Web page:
Linux


AT&T is finally warming up to Google’s phone OS, Android. T-Mobile and Sprint and members of the Open Handset Alliance, which champions Google’s new Linux-based platform, and Verizon has promised to make its network open to any device, a move that likely had Android devices specifically in mind. At the CTIA wireless show in Vegas AT&T Mobility chief, Ralph de la Vega said, “I like it a lot more than I did before… It’s something we would want in our portfolio.” His conversion on Android came after Google executives showed him that AT&T would be able to load its own applications on any Android handset it sold. Previously, the company had been fearful the handset would be geared too much towards the Google brand.
A La Mobile, a San Ramon, CA based open source handset software development, has deployed Google’s Android platform into an HTC Qtek 9090 smartphone. The company is touting it as the first functioning Android-based handset. The company included in the suite of applications a Google browser, phone dialer, audio player, maps, camera, games, calendar, contacts manager, calculator, tasks manager and notes. “While mobile Linux has made steady progress in the industry since 2006, Google’s advocacy with the unveiling of the Android framework further substantiates the position of Linux as a major mobile operating system alongside Windows Mobile and Symbian,” a la Mobile’s president and CEO Pauline Lo Alker said in a statement. Read the full story here.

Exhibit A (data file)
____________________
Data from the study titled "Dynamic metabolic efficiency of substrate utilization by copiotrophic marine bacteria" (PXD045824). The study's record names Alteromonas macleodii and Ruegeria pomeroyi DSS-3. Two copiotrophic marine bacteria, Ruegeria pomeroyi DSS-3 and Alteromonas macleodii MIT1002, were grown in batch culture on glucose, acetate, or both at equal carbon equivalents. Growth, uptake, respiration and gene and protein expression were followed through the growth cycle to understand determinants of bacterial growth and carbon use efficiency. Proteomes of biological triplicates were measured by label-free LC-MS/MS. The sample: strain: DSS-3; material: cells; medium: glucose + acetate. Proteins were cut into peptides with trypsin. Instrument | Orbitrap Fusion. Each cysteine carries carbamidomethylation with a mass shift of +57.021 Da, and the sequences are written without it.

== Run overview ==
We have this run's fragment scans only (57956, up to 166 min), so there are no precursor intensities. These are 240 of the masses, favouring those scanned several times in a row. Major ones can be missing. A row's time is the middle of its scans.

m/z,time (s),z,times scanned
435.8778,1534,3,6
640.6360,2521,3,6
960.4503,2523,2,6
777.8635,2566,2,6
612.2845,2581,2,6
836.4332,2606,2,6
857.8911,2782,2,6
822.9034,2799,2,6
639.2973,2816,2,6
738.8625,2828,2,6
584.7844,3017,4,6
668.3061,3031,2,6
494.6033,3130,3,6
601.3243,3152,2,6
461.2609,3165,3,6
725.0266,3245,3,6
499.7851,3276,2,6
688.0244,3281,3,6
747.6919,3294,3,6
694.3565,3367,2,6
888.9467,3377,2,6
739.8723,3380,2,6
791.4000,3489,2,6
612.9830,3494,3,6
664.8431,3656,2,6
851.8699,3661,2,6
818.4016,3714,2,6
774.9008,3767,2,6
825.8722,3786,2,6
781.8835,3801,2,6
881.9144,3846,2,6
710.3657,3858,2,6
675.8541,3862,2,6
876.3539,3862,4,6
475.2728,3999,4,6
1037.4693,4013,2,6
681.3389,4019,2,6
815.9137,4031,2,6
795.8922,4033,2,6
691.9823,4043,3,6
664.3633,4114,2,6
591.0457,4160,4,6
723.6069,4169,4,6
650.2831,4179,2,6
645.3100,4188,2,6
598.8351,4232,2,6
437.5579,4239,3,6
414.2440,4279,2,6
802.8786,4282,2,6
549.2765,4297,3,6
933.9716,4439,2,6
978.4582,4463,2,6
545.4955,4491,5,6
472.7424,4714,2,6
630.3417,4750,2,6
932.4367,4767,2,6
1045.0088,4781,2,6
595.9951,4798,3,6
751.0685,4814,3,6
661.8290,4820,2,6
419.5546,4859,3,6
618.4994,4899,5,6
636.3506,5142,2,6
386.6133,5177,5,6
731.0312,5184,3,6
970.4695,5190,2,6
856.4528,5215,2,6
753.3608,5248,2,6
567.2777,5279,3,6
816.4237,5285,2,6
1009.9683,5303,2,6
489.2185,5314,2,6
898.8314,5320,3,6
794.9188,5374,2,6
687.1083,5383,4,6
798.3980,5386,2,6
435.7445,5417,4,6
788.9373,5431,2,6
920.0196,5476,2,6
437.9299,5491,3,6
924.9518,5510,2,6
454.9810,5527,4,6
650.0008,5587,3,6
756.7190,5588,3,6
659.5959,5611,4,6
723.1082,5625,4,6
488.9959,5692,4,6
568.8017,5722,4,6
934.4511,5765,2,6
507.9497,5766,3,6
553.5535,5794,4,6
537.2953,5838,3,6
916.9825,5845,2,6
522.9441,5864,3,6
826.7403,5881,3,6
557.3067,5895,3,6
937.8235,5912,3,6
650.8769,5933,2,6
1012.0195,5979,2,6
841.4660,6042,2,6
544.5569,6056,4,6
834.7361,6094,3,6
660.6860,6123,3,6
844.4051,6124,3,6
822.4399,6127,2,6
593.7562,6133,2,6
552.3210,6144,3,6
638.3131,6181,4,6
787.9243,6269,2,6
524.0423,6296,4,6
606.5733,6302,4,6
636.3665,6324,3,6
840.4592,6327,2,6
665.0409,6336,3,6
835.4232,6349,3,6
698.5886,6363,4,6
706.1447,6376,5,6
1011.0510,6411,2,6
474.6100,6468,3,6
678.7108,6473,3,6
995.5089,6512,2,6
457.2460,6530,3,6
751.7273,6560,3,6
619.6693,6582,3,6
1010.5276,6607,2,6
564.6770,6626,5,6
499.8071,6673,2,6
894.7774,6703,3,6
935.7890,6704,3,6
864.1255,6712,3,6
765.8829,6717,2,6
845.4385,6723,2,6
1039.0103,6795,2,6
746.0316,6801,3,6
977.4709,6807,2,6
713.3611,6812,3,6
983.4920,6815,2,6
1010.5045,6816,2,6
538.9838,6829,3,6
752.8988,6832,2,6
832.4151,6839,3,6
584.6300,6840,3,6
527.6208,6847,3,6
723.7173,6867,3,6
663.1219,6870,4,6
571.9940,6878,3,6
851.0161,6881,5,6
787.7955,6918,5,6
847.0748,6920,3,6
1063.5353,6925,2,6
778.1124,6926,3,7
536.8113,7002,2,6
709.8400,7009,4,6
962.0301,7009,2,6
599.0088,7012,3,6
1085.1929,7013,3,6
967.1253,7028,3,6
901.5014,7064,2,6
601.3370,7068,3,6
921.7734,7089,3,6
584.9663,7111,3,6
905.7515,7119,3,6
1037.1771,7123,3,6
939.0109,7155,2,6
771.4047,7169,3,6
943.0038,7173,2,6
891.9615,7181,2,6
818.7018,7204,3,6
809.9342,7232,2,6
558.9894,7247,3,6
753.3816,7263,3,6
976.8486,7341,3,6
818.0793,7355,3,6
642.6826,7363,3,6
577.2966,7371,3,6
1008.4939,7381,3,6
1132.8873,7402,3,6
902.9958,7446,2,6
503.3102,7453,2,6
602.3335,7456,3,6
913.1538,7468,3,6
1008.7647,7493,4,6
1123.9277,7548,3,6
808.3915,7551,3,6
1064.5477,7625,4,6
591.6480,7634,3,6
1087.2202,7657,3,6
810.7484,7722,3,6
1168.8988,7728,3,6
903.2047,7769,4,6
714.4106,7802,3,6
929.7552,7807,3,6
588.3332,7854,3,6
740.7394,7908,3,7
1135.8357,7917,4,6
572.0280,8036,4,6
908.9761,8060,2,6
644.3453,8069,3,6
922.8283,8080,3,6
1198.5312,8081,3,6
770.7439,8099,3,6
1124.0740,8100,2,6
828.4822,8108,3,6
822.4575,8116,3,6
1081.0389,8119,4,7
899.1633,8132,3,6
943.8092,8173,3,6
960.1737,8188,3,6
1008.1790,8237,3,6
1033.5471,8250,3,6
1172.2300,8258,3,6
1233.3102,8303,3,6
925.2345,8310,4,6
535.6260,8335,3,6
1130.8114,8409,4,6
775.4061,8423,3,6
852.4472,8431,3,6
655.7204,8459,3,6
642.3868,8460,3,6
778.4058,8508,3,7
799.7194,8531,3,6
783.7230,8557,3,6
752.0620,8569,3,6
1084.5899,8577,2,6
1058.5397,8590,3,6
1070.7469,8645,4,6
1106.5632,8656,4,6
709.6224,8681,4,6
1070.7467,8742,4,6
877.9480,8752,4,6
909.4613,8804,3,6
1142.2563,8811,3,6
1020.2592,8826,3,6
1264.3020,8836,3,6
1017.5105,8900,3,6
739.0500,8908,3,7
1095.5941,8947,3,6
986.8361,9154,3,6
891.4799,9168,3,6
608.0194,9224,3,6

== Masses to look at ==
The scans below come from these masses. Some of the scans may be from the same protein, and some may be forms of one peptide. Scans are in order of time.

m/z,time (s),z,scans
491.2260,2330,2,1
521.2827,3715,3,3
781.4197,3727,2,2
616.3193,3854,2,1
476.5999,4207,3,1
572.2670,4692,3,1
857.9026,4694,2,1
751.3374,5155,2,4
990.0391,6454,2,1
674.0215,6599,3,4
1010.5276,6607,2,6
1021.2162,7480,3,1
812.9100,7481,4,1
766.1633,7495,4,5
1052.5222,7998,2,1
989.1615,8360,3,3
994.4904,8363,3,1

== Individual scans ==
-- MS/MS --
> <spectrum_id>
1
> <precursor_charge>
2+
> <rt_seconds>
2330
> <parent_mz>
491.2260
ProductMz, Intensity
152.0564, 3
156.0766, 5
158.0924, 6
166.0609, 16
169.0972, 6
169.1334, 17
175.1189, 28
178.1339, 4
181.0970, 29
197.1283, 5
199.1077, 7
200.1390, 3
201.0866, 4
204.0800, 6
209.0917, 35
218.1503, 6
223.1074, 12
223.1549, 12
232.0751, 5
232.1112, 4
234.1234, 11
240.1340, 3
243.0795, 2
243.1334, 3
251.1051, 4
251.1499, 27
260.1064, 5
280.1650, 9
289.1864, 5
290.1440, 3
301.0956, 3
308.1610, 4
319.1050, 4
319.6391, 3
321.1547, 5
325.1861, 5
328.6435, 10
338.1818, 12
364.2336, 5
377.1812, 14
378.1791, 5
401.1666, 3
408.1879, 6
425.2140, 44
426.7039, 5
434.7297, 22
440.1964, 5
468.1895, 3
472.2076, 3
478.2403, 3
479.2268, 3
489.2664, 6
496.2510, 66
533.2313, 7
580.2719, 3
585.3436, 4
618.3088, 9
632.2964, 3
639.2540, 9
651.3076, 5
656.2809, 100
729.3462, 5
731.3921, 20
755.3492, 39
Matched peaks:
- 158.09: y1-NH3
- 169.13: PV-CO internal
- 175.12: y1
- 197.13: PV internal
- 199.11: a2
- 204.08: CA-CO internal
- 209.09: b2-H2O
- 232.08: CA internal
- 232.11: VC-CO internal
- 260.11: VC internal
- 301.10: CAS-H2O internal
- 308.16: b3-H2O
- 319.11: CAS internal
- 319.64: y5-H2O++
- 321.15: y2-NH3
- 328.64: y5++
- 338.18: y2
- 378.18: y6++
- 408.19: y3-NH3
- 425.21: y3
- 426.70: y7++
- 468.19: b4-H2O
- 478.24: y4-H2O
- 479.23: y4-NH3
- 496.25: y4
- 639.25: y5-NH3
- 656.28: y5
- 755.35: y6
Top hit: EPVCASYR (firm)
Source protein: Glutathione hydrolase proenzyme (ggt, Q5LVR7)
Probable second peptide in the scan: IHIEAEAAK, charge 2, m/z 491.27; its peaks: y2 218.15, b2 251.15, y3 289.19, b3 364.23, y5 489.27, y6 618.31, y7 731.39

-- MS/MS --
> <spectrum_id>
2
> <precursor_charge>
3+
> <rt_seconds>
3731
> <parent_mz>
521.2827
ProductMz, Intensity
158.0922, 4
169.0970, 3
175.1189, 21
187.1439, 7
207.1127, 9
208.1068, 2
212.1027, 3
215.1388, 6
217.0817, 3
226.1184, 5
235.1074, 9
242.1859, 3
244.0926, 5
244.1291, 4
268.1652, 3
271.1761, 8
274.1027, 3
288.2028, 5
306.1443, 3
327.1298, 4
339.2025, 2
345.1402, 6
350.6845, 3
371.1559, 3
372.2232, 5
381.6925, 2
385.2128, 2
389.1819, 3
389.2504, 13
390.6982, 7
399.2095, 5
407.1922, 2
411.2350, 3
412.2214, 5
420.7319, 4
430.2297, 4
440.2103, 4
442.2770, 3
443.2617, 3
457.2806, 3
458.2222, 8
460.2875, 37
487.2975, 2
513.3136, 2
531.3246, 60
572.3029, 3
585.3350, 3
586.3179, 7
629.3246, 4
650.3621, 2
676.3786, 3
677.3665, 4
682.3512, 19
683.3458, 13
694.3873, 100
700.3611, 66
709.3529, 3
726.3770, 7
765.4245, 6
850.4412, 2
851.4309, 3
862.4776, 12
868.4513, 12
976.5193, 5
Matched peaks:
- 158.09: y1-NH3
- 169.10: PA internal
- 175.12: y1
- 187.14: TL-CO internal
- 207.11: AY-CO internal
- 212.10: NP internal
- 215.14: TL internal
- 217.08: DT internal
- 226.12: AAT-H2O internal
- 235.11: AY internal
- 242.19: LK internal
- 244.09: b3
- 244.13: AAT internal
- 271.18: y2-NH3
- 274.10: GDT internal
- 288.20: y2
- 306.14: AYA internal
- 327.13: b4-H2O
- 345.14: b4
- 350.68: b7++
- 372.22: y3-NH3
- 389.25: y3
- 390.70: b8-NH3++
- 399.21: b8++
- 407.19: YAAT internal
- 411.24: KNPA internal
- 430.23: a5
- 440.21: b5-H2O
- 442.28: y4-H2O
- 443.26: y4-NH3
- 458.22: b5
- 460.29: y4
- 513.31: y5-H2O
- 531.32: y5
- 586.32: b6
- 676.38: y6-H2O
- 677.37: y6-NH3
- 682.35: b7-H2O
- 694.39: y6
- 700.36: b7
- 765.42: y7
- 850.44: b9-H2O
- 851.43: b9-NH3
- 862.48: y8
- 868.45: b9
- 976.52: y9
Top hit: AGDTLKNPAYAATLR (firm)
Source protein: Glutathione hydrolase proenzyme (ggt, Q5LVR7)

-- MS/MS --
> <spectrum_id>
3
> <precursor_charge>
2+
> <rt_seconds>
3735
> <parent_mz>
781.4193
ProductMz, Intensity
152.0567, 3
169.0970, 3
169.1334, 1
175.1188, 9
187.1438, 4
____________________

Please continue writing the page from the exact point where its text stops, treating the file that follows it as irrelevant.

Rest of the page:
Miguel Helft October 11, 2007, New York Times For more than two years, a large group of engineers at Google have been working in secret on a mobile-phone project. As word of their efforts has trickled out, expectations in the tech world for what has been called the Google phone, or GPhone, have risen, the way they do for Apple loyalists before a speech by Steve Jobs. But the GPhone is not likely to be the second coming of the iPhone and Google’s goals are very different from Apple’s. Google wants to extend its dominance of online advertising to the mobile internet, a small market today but one that is expected to grow rapidly. It hopes to persuade wireless carriers and mobile-phone makers to offer phones based on its software, according to people briefed on the project.
A version of the increasingly popular Linux operating system Ubuntu will be developed for use on net-enabled phones and devices. The Ubuntu Mobile and Embedded project aims to create the open source platform for initial release in October 2007. The operating system will be developed by members of the Ubuntu community, along with staff from chip giant Intel. Its development was prompted by the growth of power hungry portable devices that place new demands on software. “It is clear that new types of device – small, handheld, graphical tablets which are Internet-enabled – are going to change the way we communicate and collaborate,” said Ubuntu CTO Matt Zimmerman.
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